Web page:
3. I do agree with a lot of this to some degree, but after the first year it really hasn’t been that bad and just now is starting to feel like life is hitting a routine and is calming down a lot with 2 kids! I think it helps that I know a lot of people with 3+ kids or twins, and our life seems super calm comparatively 🙂

    I think the main differences are that both of my kids have not given me much grief about going to bed and are typically in bed by 7:30. Youngest (now almost 2) didn’t sleep through the night til 1 but always went to bed fine. Oldest (just turned 4) still will nap or stay in her room quietly during nap time (they have to do that during nap at daycare so I’m sure that helps). That is huge and helps us to even feel like the house is clean sometimes too because we can tidy up each night.

    We also just make one meal for everyone and all eat at the same time (but have no food allergies to deal with and neither kid is that picky, but they have gone to bed without eating much of anything more than a few times!).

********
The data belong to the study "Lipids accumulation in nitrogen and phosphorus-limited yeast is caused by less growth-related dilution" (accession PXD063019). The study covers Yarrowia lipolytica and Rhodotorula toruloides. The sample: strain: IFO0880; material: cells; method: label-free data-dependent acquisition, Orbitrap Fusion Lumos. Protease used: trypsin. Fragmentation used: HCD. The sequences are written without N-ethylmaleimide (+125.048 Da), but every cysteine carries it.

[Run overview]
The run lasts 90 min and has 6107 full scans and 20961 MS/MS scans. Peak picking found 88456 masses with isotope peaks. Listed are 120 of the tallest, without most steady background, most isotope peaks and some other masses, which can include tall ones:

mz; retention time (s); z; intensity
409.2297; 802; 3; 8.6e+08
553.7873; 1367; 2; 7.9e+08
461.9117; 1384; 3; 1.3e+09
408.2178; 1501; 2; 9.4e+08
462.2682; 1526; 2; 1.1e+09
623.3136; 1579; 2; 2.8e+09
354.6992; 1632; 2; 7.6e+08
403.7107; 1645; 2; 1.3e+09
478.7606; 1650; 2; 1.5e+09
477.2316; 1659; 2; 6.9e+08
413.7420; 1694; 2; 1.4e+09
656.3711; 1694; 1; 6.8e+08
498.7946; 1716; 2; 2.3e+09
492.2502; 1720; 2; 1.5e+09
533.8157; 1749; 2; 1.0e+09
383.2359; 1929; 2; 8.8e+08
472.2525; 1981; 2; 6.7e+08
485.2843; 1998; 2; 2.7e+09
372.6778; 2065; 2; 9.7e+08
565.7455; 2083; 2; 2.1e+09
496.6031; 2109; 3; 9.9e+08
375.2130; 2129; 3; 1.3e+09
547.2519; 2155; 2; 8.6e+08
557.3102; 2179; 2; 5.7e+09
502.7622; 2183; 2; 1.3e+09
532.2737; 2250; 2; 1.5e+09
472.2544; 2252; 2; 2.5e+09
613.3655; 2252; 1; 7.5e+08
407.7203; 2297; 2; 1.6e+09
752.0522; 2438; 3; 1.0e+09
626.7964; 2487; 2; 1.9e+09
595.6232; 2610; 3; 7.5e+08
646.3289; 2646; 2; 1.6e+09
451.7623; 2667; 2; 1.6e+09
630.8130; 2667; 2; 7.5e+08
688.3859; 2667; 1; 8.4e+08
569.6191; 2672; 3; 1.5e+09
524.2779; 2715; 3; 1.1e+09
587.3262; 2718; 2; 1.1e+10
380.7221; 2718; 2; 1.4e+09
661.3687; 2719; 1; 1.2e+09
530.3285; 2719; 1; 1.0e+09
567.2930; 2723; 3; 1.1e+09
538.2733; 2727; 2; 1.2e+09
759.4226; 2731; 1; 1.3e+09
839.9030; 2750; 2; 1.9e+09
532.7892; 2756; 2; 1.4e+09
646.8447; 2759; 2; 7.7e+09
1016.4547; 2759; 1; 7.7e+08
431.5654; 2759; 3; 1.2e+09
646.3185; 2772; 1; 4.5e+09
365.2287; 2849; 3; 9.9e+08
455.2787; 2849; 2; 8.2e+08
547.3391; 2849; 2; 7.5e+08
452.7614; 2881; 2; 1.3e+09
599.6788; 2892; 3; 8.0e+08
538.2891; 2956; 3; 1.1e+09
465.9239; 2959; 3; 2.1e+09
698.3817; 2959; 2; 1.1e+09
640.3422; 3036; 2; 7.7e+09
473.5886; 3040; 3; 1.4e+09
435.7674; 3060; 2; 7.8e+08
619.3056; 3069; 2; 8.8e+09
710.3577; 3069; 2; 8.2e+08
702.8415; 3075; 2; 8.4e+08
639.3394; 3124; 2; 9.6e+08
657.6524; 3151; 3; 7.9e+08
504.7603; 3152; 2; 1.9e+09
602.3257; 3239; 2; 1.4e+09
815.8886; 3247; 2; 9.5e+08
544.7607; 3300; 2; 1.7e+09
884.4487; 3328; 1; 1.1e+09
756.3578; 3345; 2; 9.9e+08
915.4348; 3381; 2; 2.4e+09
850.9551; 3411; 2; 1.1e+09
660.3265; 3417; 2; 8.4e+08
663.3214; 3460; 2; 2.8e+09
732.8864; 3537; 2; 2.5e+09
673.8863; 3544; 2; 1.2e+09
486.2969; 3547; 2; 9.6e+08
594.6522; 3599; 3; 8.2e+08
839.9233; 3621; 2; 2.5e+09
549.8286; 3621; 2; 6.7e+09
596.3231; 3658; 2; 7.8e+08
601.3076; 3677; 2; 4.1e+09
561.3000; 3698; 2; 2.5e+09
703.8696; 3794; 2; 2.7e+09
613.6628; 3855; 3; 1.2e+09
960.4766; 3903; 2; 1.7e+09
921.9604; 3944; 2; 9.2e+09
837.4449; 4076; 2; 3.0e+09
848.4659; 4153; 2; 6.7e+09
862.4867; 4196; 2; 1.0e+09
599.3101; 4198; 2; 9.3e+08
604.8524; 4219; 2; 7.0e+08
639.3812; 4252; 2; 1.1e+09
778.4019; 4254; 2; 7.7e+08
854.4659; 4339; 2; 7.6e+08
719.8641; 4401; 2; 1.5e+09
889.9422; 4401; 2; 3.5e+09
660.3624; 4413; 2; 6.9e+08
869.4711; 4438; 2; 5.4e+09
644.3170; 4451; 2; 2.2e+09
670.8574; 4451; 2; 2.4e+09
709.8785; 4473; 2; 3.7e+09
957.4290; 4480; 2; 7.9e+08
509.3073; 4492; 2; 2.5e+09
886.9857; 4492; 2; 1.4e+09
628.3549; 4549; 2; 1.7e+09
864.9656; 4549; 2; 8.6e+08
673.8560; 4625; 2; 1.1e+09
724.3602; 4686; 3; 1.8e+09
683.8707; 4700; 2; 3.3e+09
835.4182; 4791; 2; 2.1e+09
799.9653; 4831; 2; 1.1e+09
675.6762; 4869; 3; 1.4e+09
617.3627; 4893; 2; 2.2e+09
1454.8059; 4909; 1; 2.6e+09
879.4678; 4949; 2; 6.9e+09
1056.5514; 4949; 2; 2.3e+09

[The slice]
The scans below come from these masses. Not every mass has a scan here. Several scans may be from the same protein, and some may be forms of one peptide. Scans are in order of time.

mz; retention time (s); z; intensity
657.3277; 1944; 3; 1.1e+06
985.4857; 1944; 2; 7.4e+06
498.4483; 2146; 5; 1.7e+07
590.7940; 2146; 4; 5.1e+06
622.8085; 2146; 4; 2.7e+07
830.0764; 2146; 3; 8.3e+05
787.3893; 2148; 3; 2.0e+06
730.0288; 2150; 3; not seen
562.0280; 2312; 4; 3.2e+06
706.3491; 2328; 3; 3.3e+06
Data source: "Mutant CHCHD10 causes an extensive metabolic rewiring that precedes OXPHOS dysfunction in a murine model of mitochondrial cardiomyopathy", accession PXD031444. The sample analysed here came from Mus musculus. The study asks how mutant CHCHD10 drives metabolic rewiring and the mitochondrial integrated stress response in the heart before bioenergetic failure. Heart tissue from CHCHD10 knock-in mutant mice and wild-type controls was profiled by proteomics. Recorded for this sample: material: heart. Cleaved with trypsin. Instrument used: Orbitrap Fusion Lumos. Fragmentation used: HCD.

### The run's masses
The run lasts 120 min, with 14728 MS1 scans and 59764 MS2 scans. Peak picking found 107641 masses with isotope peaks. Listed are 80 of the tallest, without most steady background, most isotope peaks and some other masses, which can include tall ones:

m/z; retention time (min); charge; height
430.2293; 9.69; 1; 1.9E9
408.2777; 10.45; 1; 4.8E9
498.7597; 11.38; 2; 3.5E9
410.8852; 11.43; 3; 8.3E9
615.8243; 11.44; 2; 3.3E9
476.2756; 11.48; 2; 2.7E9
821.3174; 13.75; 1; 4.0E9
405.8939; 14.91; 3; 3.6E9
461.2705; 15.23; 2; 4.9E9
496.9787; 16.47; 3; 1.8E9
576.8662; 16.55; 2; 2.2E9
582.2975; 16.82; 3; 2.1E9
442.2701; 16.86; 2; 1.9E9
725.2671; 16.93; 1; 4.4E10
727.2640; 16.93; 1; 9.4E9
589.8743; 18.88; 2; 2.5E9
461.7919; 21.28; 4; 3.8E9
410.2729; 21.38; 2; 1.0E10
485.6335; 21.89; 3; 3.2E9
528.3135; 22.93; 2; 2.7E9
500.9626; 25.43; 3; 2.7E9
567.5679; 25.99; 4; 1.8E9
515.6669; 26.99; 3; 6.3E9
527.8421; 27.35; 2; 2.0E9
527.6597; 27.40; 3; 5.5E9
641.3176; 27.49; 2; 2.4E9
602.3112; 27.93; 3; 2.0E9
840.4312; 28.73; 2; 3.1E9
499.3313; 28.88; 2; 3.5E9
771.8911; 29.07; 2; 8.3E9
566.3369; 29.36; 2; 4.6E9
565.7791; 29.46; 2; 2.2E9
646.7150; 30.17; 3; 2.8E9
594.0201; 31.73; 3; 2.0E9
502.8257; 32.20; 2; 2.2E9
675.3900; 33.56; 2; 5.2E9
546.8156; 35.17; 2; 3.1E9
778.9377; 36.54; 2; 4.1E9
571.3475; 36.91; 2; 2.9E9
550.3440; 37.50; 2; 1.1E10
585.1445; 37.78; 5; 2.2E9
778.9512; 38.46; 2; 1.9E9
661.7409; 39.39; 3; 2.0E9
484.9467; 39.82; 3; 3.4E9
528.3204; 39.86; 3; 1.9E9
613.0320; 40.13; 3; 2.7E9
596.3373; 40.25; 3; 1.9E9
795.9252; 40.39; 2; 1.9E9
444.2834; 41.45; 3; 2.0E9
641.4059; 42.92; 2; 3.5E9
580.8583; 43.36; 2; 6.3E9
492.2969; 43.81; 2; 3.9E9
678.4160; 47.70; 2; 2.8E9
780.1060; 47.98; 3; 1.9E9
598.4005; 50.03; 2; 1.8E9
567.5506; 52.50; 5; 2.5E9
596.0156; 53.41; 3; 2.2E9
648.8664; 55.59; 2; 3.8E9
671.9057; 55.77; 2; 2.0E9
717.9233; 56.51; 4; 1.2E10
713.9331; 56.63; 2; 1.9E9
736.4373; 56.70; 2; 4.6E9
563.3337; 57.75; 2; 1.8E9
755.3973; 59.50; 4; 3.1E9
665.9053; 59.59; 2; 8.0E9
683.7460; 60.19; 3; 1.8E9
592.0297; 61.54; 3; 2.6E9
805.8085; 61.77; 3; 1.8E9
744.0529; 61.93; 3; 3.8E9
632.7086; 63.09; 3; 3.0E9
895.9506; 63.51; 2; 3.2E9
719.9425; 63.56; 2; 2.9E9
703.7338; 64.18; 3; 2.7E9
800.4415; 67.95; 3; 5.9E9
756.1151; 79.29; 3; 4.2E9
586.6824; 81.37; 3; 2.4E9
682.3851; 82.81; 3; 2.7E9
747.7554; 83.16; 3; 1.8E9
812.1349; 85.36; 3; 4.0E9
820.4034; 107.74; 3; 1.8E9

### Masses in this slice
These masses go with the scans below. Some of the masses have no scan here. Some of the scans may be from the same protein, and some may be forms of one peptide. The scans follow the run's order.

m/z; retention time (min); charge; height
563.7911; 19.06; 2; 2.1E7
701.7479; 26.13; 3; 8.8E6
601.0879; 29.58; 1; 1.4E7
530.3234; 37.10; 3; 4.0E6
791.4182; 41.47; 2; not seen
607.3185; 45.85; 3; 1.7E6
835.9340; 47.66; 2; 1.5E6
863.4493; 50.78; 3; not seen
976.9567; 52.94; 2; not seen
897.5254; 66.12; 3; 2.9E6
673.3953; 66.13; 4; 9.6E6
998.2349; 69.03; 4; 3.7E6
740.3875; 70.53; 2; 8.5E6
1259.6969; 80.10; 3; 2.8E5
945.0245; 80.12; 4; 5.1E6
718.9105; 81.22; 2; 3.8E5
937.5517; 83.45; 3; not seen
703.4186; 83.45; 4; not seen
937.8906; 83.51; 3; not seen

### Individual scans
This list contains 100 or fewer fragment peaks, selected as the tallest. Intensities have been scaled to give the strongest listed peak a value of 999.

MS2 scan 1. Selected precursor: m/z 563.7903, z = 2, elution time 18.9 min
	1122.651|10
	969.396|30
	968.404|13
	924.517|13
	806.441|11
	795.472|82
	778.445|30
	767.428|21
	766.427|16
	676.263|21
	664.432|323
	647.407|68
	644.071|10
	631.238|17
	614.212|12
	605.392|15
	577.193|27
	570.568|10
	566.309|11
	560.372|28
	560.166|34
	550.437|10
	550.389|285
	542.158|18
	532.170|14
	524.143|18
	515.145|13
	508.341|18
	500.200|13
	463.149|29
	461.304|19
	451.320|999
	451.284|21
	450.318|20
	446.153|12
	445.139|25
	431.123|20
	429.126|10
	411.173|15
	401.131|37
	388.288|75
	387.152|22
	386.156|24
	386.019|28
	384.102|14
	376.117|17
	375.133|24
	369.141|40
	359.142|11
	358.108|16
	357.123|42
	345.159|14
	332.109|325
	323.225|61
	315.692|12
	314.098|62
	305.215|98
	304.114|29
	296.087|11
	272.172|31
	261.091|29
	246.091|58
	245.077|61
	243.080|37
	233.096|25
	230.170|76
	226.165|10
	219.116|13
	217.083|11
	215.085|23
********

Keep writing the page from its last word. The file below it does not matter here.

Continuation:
It’s definitely really important to me to make sure to take some time out too – we don’t usually divide the kids so sometimes one parent just has both while the other parent needs to do something, and that’s not that big of a deal. We do regular dates and nights out with our friends to maintain our sanity.
    Erin recently posted…Schooling DecisionsMy Profile

  4. Glad to hear some of your experiences are different — and seemingly easier. My girls do play together more now that they’re older, but they’re both high energy/high maintenance and simply require a lot from us still. We have consistent boundaries and consequences, although my husband is a bit more lax with enforcing them than I am. And I definitely do a lot more around the house (a LOT), but his job is very stressful and requires long hours. I wish I could say that I’ve gotten used to getting out of the house taking longer, but it’s still a big source of stress for me on work days. Anyway, my narrative was simply one view of life with two kids — and for me, this stage still feels likes a juggling act. And that’s the beauty of parenthood — it’s different for everyone and there’s plenty of room for everyone’s experiences.
    Laura recently posted…Shelby Sayings: 47 Months OldMy Profile